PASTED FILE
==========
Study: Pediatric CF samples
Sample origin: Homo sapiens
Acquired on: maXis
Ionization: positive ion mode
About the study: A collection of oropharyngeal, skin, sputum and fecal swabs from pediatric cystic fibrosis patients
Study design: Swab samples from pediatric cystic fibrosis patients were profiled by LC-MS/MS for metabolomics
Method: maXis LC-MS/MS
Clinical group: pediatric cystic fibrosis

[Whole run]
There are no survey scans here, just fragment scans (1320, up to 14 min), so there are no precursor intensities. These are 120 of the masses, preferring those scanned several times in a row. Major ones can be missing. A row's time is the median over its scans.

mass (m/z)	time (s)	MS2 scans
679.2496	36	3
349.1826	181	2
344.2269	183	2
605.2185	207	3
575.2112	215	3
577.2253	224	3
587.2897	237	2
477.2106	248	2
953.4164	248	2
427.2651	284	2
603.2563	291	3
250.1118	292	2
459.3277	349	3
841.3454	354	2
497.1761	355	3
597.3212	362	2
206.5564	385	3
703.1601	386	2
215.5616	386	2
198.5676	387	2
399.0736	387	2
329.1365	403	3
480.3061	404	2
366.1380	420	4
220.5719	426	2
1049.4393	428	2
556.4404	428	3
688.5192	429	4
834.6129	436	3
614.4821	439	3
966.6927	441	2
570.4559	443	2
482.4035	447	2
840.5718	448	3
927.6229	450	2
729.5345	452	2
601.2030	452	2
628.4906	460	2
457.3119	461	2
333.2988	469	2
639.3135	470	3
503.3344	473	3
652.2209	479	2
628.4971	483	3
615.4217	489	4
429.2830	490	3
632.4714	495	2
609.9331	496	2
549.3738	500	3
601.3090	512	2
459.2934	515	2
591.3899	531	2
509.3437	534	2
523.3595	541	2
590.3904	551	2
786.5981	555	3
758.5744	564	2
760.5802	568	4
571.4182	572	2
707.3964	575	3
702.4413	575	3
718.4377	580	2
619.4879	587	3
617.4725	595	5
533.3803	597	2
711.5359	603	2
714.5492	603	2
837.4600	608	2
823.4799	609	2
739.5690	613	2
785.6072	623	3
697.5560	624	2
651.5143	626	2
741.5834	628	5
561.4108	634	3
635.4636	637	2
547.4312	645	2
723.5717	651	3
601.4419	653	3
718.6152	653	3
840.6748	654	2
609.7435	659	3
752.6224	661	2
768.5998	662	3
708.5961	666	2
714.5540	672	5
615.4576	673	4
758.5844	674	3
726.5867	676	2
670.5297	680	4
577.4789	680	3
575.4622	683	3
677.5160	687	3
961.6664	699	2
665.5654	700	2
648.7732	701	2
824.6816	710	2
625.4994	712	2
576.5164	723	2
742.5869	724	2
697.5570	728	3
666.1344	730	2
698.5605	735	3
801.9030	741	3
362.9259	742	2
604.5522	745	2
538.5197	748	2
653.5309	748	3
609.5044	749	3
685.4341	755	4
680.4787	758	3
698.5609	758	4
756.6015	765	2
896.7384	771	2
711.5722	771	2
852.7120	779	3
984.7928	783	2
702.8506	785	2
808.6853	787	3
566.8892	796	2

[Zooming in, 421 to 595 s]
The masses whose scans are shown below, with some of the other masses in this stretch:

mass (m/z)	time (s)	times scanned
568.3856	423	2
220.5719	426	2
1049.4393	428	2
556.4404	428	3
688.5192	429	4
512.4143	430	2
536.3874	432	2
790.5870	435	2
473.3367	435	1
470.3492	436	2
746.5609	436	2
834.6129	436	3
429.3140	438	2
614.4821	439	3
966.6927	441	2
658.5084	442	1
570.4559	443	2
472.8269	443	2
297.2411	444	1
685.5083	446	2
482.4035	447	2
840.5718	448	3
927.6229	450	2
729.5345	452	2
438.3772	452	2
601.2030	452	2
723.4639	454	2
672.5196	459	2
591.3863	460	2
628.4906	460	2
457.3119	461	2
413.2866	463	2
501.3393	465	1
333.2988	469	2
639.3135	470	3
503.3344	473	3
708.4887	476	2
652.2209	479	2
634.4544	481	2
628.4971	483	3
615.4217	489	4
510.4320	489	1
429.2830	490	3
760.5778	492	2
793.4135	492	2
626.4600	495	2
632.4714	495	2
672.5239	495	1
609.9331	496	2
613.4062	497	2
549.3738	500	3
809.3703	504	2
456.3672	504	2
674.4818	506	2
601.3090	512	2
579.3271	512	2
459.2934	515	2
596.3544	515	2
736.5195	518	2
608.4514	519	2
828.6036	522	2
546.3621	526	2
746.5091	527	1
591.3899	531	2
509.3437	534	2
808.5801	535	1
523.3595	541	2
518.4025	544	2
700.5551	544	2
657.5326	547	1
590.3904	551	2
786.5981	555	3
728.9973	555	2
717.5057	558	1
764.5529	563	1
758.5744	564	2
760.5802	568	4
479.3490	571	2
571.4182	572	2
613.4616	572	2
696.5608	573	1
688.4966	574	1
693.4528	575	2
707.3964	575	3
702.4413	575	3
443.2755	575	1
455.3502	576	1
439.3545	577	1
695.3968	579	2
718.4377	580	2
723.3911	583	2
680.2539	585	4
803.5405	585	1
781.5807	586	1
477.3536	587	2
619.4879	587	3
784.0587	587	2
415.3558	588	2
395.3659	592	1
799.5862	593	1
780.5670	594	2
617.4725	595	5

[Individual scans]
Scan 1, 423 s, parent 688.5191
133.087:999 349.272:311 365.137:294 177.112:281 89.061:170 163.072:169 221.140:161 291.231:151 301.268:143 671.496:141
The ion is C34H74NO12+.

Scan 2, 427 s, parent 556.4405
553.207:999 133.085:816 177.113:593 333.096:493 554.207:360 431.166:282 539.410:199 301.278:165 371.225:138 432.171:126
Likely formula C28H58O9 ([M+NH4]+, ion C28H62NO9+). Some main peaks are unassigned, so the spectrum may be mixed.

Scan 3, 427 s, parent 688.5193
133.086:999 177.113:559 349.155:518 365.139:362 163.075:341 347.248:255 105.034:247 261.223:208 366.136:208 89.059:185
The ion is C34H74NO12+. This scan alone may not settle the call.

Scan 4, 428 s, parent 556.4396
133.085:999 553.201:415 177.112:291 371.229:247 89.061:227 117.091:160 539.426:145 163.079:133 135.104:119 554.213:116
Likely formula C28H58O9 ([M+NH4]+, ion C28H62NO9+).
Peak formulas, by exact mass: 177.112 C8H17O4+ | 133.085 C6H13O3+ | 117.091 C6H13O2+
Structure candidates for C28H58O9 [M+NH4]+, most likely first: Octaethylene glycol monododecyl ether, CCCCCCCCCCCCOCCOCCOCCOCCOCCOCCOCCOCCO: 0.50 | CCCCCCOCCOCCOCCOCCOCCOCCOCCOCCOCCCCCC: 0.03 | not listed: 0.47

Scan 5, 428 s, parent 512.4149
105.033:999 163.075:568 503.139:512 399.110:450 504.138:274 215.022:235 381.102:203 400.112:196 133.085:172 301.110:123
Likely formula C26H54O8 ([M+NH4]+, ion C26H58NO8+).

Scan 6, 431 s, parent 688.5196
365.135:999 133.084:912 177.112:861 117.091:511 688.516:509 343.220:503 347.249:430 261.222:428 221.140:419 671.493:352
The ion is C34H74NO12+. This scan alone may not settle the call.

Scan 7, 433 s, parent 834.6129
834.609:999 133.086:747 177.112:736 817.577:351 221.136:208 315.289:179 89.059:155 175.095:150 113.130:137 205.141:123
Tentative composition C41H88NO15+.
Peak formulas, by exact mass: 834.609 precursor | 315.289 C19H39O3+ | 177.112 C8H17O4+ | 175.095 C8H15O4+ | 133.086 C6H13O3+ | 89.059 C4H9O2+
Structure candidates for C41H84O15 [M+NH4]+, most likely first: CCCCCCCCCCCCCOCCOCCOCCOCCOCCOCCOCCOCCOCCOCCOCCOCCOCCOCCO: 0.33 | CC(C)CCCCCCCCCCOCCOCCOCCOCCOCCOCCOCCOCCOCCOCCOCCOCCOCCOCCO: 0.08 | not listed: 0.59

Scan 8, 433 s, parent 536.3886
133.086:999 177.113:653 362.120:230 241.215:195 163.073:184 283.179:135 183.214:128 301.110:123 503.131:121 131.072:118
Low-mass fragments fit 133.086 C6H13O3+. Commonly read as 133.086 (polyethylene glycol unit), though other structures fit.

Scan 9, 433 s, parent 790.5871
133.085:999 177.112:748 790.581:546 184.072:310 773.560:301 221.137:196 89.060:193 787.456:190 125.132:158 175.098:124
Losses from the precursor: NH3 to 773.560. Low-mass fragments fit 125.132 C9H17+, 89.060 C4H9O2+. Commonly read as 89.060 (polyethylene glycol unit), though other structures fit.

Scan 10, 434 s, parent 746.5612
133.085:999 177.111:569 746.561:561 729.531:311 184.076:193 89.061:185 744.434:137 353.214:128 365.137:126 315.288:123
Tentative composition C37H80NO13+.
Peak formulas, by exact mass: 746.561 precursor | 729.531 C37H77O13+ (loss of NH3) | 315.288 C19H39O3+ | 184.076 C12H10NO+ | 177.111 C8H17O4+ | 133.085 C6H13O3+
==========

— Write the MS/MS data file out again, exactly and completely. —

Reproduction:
Study: Pediatric CF samples
Sample origin: Homo sapiens
Acquired on: maXis
Ionization: positive ion mode
About the study: A collection of oropharyngeal, skin, sputum and fecal swabs from pediatric cystic fibrosis patients
Study design: Swab samples from pediatric cystic fibrosis patients were profiled by LC-MS/MS for metabolomics
Method: maXis LC-MS/MS
Clinical group: pediatric cystic fibrosis

[Whole run]
There are no survey scans here, just fragment scans (1320, up to 14 min), so there are no precursor intensities. These are 120 of the masses, preferring those scanned several times in a row. Major ones can be missing. A row's time is the median over its scans.

mass (m/z)	time (s)	MS2 scans
679.2496	36	3
349.1826	181	2
344.2269	183	2
605.2185	207	3
575.2112	215	3
577.2253	224	3
587.2897	237	2
477.2106	248	2
953.4164	248	2
427.2651	284	2
603.2563	291	3
250.1118	292	2
459.3277	349	3
841.3454	354	2
497.1761	355	3
597.3212	362	2
206.5564	385	3
703.1601	386	2
215.5616	386	2
198.5676	387	2
399.0736	387	2
329.1365	403	3
480.3061	404	2
366.1380	420	4
220.5719	426	2
1049.4393	428	2
556.4404	428	3
688.5192	429	4
834.6129	436	3
614.4821	439	3
966.6927	441	2
570.4559	443	2
482.4035	447	2
840.5718	448	3
927.6229	450	2
729.5345	452	2
601.2030	452	2
628.4906	460	2
457.3119	461	2
333.2988	469	2
639.3135	470	3
503.3344	473	3
652.2209	479	2
628.4971	483	3
615.4217	489	4
429.2830	490	3
632.4714	495	2
609.9331	496	2
549.3738	500	3
601.3090	512	2
459.2934	515	2
591.3899	531	2
509.3437	534	2
523.3595	541	2
590.3904	551	2
786.5981	555	3
758.5744	564	2
760.5802	568	4
571.4182	572	2
707.3964	575	3
702.4413	575	3
718.4377	580	2
619.4879	587	3
617.4725	595	5
533.3803	597	2
711.5359	603	2
714.5492	603	2
837.4600	608	2
823.4799	609	2
739.5690	613	2
785.6072	623	3
697.5560	624	2
651.5143	626	2
741.5834	628	5
561.4108	634	3
635.4636	637	2
547.4312	645	2
723.5717	651	3
601.4419	653	3
718.6152	653	3
840.6748	654	2
609.7435	659	3
752.6224	661	2
768.5998	662	3
708.5961	666	2
714.5540	672	5
615.4576	673	4
758.5844	674	3
726.5867	676	2
670.5297	680	4
577.4789	680	3
575.4622	683	3
677.5160	687	3
961.6664	699	2
665.5654	700	2
648.7732	701	2
824.6816	710	2
625.4994	712	2
576.5164	723	2
742.5869	724	2
697.5570	728	3
666.1344	730	2
698.5605	735	3
801.9030	741	3
362.9259	742	2
604.5522	745	2
538.5197	748	2
653.5309	748	3
609.5044	749	3
685.4341	755	4
680.4787	758	3
698.5609	758	4
756.6015	765	2
896.7384	771	2
711.5722	771	2
852.7120	779	3
984.7928	783	2
702.8506	785	2
808.6853	787	3
566.8892	796	2

[Zooming in, 421 to 595 s]
The masses whose scans are shown below, with some of the other masses in this stretch:

mass (m/z)	time (s)	times scanned
568.3856	423	2
220.5719	426	2
1049.4393	428	2
556.4404	428	3
688.5192	429	4
512.4143	430	2
536.3874	432	2
790.5870	435	2
473.3367	435	1
470.3492	436	2
746.5609	436	2
834.6129	436	3
429.3140	438	2
614.4821	439	3
966.6927	441	2
658.5084	442	1
570.4559	443	2
472.8269	443	2
297.2411	444	1
685.5083	446	2
482.4035	447	2
840.5718	448	3
927.6229	450	2
729.5345	452	2
438.3772	452	2
601.2030	452	2
723.4639	454	2
672.5196	459	2
591.3863	460	2
628.4906	460	2
457.3119	461	2
413.2866	463	2
501.3393	465	1
333.2988	469	2
639.3135	470	3
503.3344	473	3
708.4887	476	2
652.2209	479	2
634.4544	481	2
628.4971	483	3
615.4217	489	4
510.4320	489	1
429.2830	490	3
760.5778	492	2
793.4135	492	2
626.4600	495	2
632.4714	495	2
672.5239	495	1
609.9331	496	2
613.4062	497	2
549.3738	500	3
809.3703	504	2
456.3672	504	2
674.4818	506	2
601.3090	512	2
579.3271	512	2
459.2934	515	2
596.3544	515	2
736.5195	518	2
608.4514	519	2
828.6036	522	2
546.3621	526	2
746.5091	527	1
591.3899	531	2
509.3437	534	2
808.5801	535	1
523.3595	541	2
518.4025	544	2
700.5551	544	2
657.5326	547	1
590.3904	551	2
786.5981	555	3
728.9973	555	2
717.5057	558	1
764.5529	563	1
758.5744	564	2
760.5802	568	4
479.3490	571	2
571.4182	572	2
613.4616	572	2
696.5608	573	1
688.4966	574	1
693.4528	575	2
707.3964	575	3
702.4413	575	3
443.2755	575	1
455.3502	576	1
439.3545	577	1
695.3968	579	2
718.4377	580	2
723.3911	583	2
680.2539	585	4
803.5405	585	1
781.5807	586	1
477.3536	587	2
619.4879	587	3
784.0587	587	2
415.3558	588	2
395.3659	592	1
799.5862	593	1
780.5670	594	2
617.4725	595	5

[Individual scans]
Scan 1, 423 s, parent 688.5191
133.087:999 349.272:311 365.137:294 177.112:281 89.061:170 163.072:169 221.140:161 291.231:151 301.268:143 671.496:141
The ion is C34H74NO12+.

Scan 2, 427 s, parent 556.4405
553.207:999 133.085:816 177.113:593 333.096:493 554.207:360 431.166:282 539.410:199 301.278:165 371.225:138 432.171:126
Likely formula C28H58O9 ([M+NH4]+, ion C28H62NO9+). Some main peaks are unassigned, so the spectrum may be mixed.

Scan 3, 427 s, parent 688.5193
133.086:999 177.113:559 349.155:518 365.139:362 163.075:341 347.248:255 105.034:247 261.223:208 366.136:208 89.059:185
The ion is C34H74NO12+. This scan alone may not settle the call.

Scan 4, 428 s, parent 556.4396
133.085:999 553.201:415 177.112:291 371.229:247 89.061:227 117.091:160 539.426:145 163.079:133 135.104:119 554.213:116
Likely formula C28H58O9 ([M+NH4]+, ion C28H62NO9+).
Peak formulas, by exact mass: 177.112 C8H17O4+ | 133.085 C6H13O3+ | 117.091 C6H13O2+
Structure candidates for C28H58O9 [M+NH4]+, most likely first: Octaethylene glycol monododecyl ether, CCCCCCCCCCCCOCCOCCOCCOCCOCCOCCOCCOCCO: 0.50 | CCCCCCOCCOCCOCCOCCOCCOCCOCCOCCOCCCCCC: 0.03 | not listed: 0.47

Scan 5, 428 s, parent 512.4149
105.033:999 163.075:568 503.139:512 399.110:450 504.138:274 215.022:235 381.102:203 400.112:196 133.085:172 301.110:123
Likely formula C26H54O8 ([M+NH4]+, ion C26H58NO8+).

Scan 6, 431 s, parent 688.5196
365.135:999 133.084:912 177.112:861 117.091:511 688.516:509 343.220:503 347.249:430 261.222:428 221.140:419 671.493:352
The ion is C34H74NO12+. This scan alone may not settle the call.

Scan 7, 433 s, parent 834.6129
834.609:999 133.086:747 177.112:736 817.577:351 221.136:208 315.289:179 89.059:155 175.095:150 113.130:137 205.141:123
Tentative composition C41H88NO15+.
Peak formulas, by exact mass: 834.609 precursor | 315.289 C19H39O3+ | 177.112 C8H17O4+ | 175.095 C8H15O4+ | 133.086 C6H13O3+ | 89.059 C4H9O2+
Structure candidates for C41H84O15 [M+NH4]+, most likely first: CCCCCCCCCCCCCOCCOCCOCCOCCOCCOCCOCCOCCOCCOCCOCCOCCOCCOCCO: 0.33 | CC(C)CCCCCCCCCCOCCOCCOCCOCCOCCOCCOCCOCCOCCOCCOCCOCCOCCOCCO: 0.08 | not listed: 0.59

Scan 8, 433 s, parent 536.3886
133.086:999 177.113:653 362.120:230 241.215:195 163.073:184 283.179:135 183.214:128 301.110:123 503.131:121 131.072:118
Low-mass fragments fit 133.086 C6H13O3+. Commonly read as 133.086 (polyethylene glycol unit), though other structures fit.

Scan 9, 433 s, parent 790.5871
133.085:999 177.112:748 790.581:546 184.072:310 773.560:301 221.137:196 89.060:193 787.456:190 125.132:158 175.098:124
Losses from the precursor: NH3 to 773.560. Low-mass fragments fit 125.132 C9H17+, 89.060 C4H9O2+. Commonly read as 89.060 (polyethylene glycol unit), though other structures fit.

Scan 10, 434 s, parent 746.5612
133.085:999 177.111:569 746.561:561 729.531:311 184.076:193 89.061:185 744.434:137 353.214:128 365.137:126 315.288:123
Tentative composition C37H80NO13+.
Peak formulas, by exact mass: 746.561 precursor | 729.531 C37H77O13+ (loss of NH3) | 315.288 C19H39O3+ | 184.076 C12H10NO+ | 177.111 C8H17O4+ | 133.085 C6H13O3+